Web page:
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Do Financial Sector Policies Promote Innovative Activity in Developing Countries? Evidence from India

  • Ang, James

This paper attempts to shed some light on the role of financial sector policies in generating new knowledge, drawing on the experience of one of the fastest growing and largest developing countries. Using relatively long time series data, the results in this paper indicate that interest rate restraints help generate knowledge in India’s economy. Other financial repressionist policies, in the form of high reserve and liquidity requirements as well as significant directed credit controls, appear to have a dampening effect on ideas production. The results lend some support to the argument that some form of financial sector reforms may help stimulate economic growth via increasing innovative activity.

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File URL: http://mpra.ub.uni-muenchen.de/14495/1/MPRA_paper_14495.pdf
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Paper provided by University Library of Munich, Germany in its series MPRA Paper with number 14495.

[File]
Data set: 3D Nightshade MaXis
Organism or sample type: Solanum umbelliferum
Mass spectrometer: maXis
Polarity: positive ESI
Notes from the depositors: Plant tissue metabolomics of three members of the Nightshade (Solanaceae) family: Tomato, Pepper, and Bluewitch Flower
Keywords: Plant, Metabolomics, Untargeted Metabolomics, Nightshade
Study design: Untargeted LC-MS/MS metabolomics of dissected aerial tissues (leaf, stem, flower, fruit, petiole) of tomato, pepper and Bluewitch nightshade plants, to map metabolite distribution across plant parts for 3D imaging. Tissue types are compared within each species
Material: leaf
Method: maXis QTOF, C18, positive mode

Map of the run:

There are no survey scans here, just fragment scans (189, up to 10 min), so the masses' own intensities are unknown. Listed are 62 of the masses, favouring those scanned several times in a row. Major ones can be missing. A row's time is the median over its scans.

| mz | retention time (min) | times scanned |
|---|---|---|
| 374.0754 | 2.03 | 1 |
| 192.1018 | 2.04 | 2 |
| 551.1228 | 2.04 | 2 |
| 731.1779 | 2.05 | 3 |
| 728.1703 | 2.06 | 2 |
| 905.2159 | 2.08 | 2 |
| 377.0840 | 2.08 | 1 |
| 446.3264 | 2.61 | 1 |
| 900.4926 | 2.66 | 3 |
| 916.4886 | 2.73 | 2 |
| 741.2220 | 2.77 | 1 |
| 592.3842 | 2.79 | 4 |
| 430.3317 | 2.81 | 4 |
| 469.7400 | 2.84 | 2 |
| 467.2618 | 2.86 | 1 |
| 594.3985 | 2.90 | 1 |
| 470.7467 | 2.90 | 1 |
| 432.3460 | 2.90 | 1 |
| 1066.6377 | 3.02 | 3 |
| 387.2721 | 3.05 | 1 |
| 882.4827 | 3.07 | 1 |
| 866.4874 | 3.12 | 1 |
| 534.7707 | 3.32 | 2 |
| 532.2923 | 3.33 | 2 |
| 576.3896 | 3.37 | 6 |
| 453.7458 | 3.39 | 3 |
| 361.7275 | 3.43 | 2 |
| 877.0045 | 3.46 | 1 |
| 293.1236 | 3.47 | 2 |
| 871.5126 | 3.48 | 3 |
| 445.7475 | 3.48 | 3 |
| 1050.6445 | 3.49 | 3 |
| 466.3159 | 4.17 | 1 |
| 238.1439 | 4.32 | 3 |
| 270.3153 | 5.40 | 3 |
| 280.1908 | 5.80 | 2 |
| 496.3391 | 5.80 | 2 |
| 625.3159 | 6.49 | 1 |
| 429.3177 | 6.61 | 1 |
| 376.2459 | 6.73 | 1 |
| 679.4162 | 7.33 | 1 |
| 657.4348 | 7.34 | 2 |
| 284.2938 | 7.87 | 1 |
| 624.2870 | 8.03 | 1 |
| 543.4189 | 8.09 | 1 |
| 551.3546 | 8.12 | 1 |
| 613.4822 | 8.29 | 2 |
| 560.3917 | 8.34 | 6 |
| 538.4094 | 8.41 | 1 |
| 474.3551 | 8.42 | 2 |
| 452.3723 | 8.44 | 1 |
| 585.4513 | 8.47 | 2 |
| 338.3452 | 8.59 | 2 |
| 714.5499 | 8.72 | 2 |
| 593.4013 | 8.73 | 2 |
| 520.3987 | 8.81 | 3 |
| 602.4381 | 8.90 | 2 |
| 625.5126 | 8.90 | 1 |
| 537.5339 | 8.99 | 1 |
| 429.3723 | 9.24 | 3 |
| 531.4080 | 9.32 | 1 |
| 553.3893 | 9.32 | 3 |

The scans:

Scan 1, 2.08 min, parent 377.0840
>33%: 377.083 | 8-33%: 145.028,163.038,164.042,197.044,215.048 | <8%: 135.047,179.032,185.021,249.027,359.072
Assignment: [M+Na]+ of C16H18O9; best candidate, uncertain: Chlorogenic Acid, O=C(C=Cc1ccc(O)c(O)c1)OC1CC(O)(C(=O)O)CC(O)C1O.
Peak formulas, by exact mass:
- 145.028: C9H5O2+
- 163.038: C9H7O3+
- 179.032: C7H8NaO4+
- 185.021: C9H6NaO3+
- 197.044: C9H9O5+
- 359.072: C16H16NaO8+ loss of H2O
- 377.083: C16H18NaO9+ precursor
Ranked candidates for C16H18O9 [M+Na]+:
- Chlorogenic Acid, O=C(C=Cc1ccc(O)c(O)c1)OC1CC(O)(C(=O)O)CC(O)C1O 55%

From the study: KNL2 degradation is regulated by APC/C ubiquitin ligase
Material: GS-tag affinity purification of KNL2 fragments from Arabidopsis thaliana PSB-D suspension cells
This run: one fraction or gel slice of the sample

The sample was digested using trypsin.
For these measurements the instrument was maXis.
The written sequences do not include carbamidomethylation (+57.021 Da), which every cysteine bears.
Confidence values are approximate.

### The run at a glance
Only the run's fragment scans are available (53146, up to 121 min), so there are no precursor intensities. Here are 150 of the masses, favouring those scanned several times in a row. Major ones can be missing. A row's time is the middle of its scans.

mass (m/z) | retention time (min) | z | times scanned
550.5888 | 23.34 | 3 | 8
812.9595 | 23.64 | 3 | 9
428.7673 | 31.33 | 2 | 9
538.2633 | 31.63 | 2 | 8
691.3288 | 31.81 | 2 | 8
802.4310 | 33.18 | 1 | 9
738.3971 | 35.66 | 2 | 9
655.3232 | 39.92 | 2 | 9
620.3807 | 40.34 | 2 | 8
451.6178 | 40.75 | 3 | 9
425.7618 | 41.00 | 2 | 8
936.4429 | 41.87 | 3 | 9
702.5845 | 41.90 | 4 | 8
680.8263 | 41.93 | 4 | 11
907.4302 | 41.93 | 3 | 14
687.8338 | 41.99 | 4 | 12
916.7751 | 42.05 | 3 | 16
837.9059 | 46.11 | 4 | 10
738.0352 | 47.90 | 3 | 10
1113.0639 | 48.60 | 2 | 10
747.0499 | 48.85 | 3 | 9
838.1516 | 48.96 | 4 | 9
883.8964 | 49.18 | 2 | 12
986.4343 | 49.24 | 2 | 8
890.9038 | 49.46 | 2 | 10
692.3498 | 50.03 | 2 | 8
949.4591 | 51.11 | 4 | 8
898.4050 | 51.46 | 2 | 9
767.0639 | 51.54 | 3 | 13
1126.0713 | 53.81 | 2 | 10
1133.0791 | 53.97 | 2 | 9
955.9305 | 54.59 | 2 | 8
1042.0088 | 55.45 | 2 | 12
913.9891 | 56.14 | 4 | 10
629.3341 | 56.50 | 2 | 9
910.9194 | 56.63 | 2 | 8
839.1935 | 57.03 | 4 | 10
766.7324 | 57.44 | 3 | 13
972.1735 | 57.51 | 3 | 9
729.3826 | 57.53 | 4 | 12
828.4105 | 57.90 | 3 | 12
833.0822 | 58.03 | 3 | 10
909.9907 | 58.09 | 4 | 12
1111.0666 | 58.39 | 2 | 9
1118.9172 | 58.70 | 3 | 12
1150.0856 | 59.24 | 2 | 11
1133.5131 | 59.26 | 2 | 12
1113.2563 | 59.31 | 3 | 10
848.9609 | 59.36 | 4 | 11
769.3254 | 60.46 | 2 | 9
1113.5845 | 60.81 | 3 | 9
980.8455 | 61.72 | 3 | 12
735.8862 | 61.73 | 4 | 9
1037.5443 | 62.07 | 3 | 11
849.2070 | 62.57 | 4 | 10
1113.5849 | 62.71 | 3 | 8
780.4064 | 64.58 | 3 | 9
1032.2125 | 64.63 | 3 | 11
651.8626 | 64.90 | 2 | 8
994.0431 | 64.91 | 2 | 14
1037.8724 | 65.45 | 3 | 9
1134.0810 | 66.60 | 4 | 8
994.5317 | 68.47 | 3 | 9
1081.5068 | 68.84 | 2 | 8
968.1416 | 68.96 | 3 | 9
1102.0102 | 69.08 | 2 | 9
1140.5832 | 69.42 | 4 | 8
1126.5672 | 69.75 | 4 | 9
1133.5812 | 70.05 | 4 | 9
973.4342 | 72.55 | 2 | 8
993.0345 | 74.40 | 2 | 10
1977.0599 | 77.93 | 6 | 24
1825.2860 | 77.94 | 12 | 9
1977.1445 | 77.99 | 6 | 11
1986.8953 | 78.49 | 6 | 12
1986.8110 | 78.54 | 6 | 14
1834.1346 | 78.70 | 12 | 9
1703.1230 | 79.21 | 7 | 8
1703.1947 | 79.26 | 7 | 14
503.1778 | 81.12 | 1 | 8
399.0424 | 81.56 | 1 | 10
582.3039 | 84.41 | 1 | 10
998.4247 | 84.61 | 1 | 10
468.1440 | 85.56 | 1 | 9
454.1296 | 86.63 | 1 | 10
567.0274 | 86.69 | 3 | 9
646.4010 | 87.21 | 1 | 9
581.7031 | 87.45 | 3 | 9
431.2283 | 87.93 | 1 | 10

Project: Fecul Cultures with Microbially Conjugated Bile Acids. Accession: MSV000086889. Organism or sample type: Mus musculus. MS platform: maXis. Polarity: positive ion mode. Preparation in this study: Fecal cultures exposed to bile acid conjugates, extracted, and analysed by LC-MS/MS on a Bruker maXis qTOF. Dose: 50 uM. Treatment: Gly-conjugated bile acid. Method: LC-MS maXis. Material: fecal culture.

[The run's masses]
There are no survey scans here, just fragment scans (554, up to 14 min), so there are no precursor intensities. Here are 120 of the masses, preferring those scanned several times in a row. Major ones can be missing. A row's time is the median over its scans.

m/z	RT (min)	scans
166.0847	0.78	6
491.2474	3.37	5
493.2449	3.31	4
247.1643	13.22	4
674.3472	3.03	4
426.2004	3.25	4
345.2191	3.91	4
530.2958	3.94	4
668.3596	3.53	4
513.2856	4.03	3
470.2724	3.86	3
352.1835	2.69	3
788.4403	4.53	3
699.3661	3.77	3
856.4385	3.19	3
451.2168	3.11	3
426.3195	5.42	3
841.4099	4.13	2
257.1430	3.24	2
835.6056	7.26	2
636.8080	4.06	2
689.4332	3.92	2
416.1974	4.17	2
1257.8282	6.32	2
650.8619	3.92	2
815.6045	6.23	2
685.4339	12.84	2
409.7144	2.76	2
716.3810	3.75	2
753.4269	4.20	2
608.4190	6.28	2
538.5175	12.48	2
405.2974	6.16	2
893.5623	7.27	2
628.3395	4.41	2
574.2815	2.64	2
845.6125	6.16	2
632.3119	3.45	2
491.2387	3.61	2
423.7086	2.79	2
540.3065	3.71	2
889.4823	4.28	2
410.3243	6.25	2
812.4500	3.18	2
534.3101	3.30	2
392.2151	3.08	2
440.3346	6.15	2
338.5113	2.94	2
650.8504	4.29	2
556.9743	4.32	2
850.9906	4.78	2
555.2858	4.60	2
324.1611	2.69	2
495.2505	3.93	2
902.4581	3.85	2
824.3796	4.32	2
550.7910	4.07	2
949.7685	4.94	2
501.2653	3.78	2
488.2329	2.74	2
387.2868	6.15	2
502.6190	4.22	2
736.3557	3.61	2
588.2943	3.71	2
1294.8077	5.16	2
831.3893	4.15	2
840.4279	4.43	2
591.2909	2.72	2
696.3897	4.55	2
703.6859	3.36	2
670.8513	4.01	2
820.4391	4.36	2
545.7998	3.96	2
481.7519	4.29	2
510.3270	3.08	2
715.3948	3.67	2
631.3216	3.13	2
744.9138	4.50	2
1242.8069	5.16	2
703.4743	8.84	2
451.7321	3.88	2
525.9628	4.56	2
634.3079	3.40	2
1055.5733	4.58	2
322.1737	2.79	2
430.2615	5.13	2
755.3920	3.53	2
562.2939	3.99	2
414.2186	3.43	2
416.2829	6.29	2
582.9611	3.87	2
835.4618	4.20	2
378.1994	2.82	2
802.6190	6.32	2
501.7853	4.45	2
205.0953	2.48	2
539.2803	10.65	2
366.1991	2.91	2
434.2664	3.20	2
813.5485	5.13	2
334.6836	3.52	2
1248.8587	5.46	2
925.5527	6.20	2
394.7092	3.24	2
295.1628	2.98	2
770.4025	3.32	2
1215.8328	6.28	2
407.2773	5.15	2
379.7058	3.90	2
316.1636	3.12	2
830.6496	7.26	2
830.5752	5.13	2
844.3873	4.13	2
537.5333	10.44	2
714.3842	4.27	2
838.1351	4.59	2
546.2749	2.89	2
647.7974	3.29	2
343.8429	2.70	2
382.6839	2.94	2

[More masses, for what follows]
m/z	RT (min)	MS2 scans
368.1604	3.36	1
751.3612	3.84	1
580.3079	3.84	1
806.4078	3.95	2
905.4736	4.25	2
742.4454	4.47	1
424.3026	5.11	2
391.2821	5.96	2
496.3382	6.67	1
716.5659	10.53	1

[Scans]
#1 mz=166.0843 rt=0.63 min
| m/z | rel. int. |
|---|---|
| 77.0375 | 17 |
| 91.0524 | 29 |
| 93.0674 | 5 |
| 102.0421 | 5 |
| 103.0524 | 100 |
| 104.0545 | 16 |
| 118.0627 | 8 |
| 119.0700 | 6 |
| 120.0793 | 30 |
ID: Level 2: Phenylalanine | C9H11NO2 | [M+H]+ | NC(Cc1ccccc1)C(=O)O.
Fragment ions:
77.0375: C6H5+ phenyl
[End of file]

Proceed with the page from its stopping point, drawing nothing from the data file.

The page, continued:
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Date of creation: 2009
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Handle: RePEc:pra:mprapa:14495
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  1. Jakob B. Madsen & Shishir Saxena & James B. Ang, 2008. "The Indian Growth Miracle And Endogenous Growth," CAMA Working Papers 2008-29, Centre for Applied Macroeconomic Analysis, Crawford School of Public Policy, The Australian National University.
  2. de la Fuente, Angel & Marín Vigueras, José Maria, 1995. "Innovation, 'Bank' Monitoring and Endogenous Financial Development," CEPR Discussion Papers 1276, C.E.P.R. Discussion Papers.
  3. Panicos O. Demetriades & Michael P. Devereux & Kul B. Luintel, 1995. "Productivity and Financial Sector Policies: Evidence from South East Asia," Keele Department of Economics Discussion Papers (1995-2001) 95/14, Department of Economics, Keele University.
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